There’s a lot to love about Antiques Roadshow: hearing regional accents that are hard to find on TV, watching appraisal reactions ranging from subtle disappointment to extreme shock, and listening to experts share their niche knowledge.
While the show focuses on appraisals of antiques and collectibles from specialists, the appeal lies in its emphasis on history, family, and sentimental value. People don’t go in to maximize their profit (90% of people don’t even go on to sell their items), but rather with genuine curiosity about these objects. The possible monetary value looms over the conversations, but the focus is always on the personal connection the individual has with the object, uncovering its story, and the joy of discovering something new.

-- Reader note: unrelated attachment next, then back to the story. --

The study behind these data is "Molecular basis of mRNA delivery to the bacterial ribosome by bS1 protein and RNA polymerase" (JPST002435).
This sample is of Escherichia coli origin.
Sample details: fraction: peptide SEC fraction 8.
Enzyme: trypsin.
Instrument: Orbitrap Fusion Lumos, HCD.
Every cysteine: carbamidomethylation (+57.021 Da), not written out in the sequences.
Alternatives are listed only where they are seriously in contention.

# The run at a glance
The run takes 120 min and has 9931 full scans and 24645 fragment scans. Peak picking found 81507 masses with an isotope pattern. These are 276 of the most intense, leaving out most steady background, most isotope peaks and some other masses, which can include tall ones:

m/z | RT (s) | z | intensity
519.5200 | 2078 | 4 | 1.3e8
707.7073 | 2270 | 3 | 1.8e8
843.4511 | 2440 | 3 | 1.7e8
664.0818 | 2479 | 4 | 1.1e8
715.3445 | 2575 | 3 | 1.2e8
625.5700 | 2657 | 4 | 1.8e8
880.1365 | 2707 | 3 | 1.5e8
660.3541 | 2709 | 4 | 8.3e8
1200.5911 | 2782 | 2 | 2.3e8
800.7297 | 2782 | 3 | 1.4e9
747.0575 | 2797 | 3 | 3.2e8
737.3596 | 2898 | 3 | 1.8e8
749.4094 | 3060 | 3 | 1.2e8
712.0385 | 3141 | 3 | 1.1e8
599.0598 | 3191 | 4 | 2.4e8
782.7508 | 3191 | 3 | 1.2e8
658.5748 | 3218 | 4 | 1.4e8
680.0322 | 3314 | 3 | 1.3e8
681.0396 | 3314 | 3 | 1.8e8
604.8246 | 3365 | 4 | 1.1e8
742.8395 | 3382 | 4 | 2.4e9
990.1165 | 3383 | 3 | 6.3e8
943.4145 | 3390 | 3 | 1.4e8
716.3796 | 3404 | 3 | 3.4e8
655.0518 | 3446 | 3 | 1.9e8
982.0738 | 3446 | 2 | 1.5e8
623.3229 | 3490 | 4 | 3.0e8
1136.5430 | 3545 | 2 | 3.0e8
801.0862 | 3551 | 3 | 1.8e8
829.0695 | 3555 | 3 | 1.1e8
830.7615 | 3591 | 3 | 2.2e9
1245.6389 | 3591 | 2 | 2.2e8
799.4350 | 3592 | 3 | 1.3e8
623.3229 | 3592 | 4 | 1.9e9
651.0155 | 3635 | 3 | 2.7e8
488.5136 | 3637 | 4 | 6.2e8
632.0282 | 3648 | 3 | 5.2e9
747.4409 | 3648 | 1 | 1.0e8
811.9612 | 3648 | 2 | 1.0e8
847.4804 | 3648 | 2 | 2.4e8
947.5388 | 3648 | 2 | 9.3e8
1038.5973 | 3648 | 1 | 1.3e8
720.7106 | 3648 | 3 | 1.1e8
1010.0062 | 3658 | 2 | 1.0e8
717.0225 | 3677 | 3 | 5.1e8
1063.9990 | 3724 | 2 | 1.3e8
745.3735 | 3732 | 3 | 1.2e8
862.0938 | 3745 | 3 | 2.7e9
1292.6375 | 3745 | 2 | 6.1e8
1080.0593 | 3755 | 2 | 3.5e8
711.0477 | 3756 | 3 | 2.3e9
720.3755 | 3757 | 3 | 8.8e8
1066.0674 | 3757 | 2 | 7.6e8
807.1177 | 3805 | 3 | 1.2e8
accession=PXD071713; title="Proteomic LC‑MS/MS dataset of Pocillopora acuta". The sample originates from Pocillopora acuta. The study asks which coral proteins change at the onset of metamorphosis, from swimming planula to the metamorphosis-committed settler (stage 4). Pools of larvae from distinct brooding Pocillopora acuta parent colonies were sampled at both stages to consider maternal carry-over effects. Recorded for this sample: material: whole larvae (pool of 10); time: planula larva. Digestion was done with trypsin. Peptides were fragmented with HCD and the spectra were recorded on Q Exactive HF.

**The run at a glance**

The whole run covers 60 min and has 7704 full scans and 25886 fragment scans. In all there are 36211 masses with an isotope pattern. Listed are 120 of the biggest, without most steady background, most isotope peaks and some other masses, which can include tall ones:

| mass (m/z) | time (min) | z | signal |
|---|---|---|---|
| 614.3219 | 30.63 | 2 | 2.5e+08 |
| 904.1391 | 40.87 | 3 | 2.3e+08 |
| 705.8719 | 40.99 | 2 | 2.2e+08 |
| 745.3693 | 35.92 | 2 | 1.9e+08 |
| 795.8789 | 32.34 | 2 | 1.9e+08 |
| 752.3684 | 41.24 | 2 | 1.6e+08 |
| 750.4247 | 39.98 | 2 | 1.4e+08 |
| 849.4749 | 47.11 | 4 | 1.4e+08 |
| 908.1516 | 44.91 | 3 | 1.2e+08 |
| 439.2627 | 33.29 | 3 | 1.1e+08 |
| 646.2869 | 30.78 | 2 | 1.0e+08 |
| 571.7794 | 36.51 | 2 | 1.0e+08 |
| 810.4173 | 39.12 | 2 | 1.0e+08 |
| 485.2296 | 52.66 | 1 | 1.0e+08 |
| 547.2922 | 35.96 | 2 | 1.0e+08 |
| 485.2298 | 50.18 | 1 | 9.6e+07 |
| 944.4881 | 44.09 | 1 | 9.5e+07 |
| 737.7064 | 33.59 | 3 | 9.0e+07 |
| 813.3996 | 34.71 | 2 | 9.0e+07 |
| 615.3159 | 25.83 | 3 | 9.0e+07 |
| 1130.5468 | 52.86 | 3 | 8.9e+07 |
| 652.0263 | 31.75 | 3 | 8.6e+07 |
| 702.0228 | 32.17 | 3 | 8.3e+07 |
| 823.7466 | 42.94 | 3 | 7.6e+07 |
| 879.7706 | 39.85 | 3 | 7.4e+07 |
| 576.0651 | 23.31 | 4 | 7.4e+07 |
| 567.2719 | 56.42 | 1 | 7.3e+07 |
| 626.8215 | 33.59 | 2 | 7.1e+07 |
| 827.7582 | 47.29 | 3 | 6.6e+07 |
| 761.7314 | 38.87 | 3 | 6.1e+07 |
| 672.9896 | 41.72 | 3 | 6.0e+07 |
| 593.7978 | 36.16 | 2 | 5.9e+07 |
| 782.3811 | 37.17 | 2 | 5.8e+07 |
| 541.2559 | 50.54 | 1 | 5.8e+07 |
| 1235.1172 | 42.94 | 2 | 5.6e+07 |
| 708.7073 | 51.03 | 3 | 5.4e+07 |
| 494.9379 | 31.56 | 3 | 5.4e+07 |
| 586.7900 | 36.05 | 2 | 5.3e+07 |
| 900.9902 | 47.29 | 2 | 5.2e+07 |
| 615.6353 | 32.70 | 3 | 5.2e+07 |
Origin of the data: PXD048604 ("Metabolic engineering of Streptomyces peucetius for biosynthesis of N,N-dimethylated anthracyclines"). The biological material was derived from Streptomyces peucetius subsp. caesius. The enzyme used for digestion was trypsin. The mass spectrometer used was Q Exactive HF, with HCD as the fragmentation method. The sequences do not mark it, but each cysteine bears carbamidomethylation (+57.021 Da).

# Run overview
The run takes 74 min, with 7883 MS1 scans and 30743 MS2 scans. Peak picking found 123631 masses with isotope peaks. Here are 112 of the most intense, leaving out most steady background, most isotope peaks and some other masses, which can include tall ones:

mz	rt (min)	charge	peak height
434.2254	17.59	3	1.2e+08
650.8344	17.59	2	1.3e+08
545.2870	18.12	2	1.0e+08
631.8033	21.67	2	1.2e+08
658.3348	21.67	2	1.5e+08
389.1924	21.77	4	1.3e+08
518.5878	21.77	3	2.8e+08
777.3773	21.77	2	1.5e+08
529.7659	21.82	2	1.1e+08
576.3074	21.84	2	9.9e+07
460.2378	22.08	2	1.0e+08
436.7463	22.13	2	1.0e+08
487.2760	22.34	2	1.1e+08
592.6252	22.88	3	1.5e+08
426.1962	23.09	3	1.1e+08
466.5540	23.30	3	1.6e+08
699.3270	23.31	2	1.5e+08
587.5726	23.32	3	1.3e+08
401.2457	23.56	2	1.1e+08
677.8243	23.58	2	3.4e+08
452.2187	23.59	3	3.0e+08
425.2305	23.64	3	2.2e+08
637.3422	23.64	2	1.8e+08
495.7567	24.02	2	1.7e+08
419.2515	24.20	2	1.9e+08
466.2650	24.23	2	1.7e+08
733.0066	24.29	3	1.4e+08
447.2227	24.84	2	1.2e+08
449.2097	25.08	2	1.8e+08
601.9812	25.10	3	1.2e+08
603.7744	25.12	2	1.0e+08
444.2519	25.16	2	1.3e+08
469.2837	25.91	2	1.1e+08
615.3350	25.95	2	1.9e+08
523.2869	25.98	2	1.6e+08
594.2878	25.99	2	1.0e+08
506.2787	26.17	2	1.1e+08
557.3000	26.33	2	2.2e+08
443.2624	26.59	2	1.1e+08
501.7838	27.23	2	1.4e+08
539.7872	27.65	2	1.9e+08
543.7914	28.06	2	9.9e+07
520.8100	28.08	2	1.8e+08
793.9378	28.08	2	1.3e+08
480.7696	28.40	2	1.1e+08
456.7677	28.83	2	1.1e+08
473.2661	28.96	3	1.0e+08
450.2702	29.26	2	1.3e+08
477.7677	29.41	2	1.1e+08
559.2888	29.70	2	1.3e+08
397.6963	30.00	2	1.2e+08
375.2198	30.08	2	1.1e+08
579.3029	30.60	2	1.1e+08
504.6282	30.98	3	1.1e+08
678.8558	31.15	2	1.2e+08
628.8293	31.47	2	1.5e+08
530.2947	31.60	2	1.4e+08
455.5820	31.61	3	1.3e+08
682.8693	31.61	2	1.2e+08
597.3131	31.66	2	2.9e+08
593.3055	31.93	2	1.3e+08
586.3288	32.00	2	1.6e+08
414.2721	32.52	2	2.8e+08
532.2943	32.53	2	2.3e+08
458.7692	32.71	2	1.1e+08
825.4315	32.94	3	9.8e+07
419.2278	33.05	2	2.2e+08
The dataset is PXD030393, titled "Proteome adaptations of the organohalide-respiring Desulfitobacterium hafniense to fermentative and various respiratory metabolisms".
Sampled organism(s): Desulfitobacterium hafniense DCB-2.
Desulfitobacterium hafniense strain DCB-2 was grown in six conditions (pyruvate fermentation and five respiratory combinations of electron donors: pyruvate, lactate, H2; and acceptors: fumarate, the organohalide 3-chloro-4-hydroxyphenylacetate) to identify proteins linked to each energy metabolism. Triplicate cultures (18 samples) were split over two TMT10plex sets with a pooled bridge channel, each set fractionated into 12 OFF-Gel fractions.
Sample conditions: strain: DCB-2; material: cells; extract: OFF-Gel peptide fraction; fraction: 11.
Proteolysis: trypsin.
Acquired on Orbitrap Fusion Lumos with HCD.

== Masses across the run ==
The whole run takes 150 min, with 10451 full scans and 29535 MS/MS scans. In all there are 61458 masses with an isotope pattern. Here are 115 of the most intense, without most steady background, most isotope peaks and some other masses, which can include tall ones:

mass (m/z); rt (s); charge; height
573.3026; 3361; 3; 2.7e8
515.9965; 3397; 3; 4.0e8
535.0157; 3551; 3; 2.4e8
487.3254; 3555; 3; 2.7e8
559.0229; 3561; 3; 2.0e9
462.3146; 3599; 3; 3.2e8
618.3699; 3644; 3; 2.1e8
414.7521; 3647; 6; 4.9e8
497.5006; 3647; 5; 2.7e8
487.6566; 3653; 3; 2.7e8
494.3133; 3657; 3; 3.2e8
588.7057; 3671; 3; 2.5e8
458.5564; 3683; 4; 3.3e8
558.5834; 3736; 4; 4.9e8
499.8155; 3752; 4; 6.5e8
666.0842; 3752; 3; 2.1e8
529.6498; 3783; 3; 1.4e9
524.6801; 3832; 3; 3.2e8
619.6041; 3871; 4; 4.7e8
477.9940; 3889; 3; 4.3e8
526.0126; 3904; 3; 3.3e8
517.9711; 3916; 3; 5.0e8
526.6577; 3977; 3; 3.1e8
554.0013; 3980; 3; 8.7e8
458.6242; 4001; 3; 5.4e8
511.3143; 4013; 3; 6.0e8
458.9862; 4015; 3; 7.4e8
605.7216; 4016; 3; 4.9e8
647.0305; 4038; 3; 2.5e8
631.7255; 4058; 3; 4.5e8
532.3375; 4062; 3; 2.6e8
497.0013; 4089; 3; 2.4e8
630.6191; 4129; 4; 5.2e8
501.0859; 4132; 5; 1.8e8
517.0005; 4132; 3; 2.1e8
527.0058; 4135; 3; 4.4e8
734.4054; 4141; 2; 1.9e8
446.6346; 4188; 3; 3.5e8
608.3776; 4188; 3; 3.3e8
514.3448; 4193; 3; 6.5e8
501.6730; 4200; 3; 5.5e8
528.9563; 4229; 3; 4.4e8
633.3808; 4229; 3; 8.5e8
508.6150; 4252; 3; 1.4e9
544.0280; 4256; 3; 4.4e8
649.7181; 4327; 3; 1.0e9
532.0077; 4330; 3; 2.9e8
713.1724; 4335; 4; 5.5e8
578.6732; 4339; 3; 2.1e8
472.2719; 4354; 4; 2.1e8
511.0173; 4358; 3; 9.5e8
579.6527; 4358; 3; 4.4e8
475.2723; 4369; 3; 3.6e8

Despite Antiques Roadshow’s older target demographic, there’s a lot that younger generations can learn from it. The show’s message of valuing memories over money is especially relevant in contrast with the extreme ways society tells Gen Z they should participate in consumerism. From Tik Tok Shein hauls to the endless proliferation of “-cores” that one can embody with the right purchases, even the increased interest in thrifting and vintage promotes constant consumption. Rapid trend cycles and a preoccupation with material goods are not uniquely 21st-century phenomena, and Antiques Roadshow is not here to provide solutions. However, the show has remained compelling, even in its ongoing 27th season, because it emphasizes finding new knowledge in something old and thoughtfully connecting it to the past. It’s hard to imagine what, if any, objects I own will pass down, and I doubt that people in generations past thought their violas or tea cups would be worth hundreds of thousands of dollars. Still, watching Antiques Roadshow encourages me to more carefully consider my purchasing habits and pay more attention to the objects around me.
Ceci Mestre is an undeclared freshman in the College.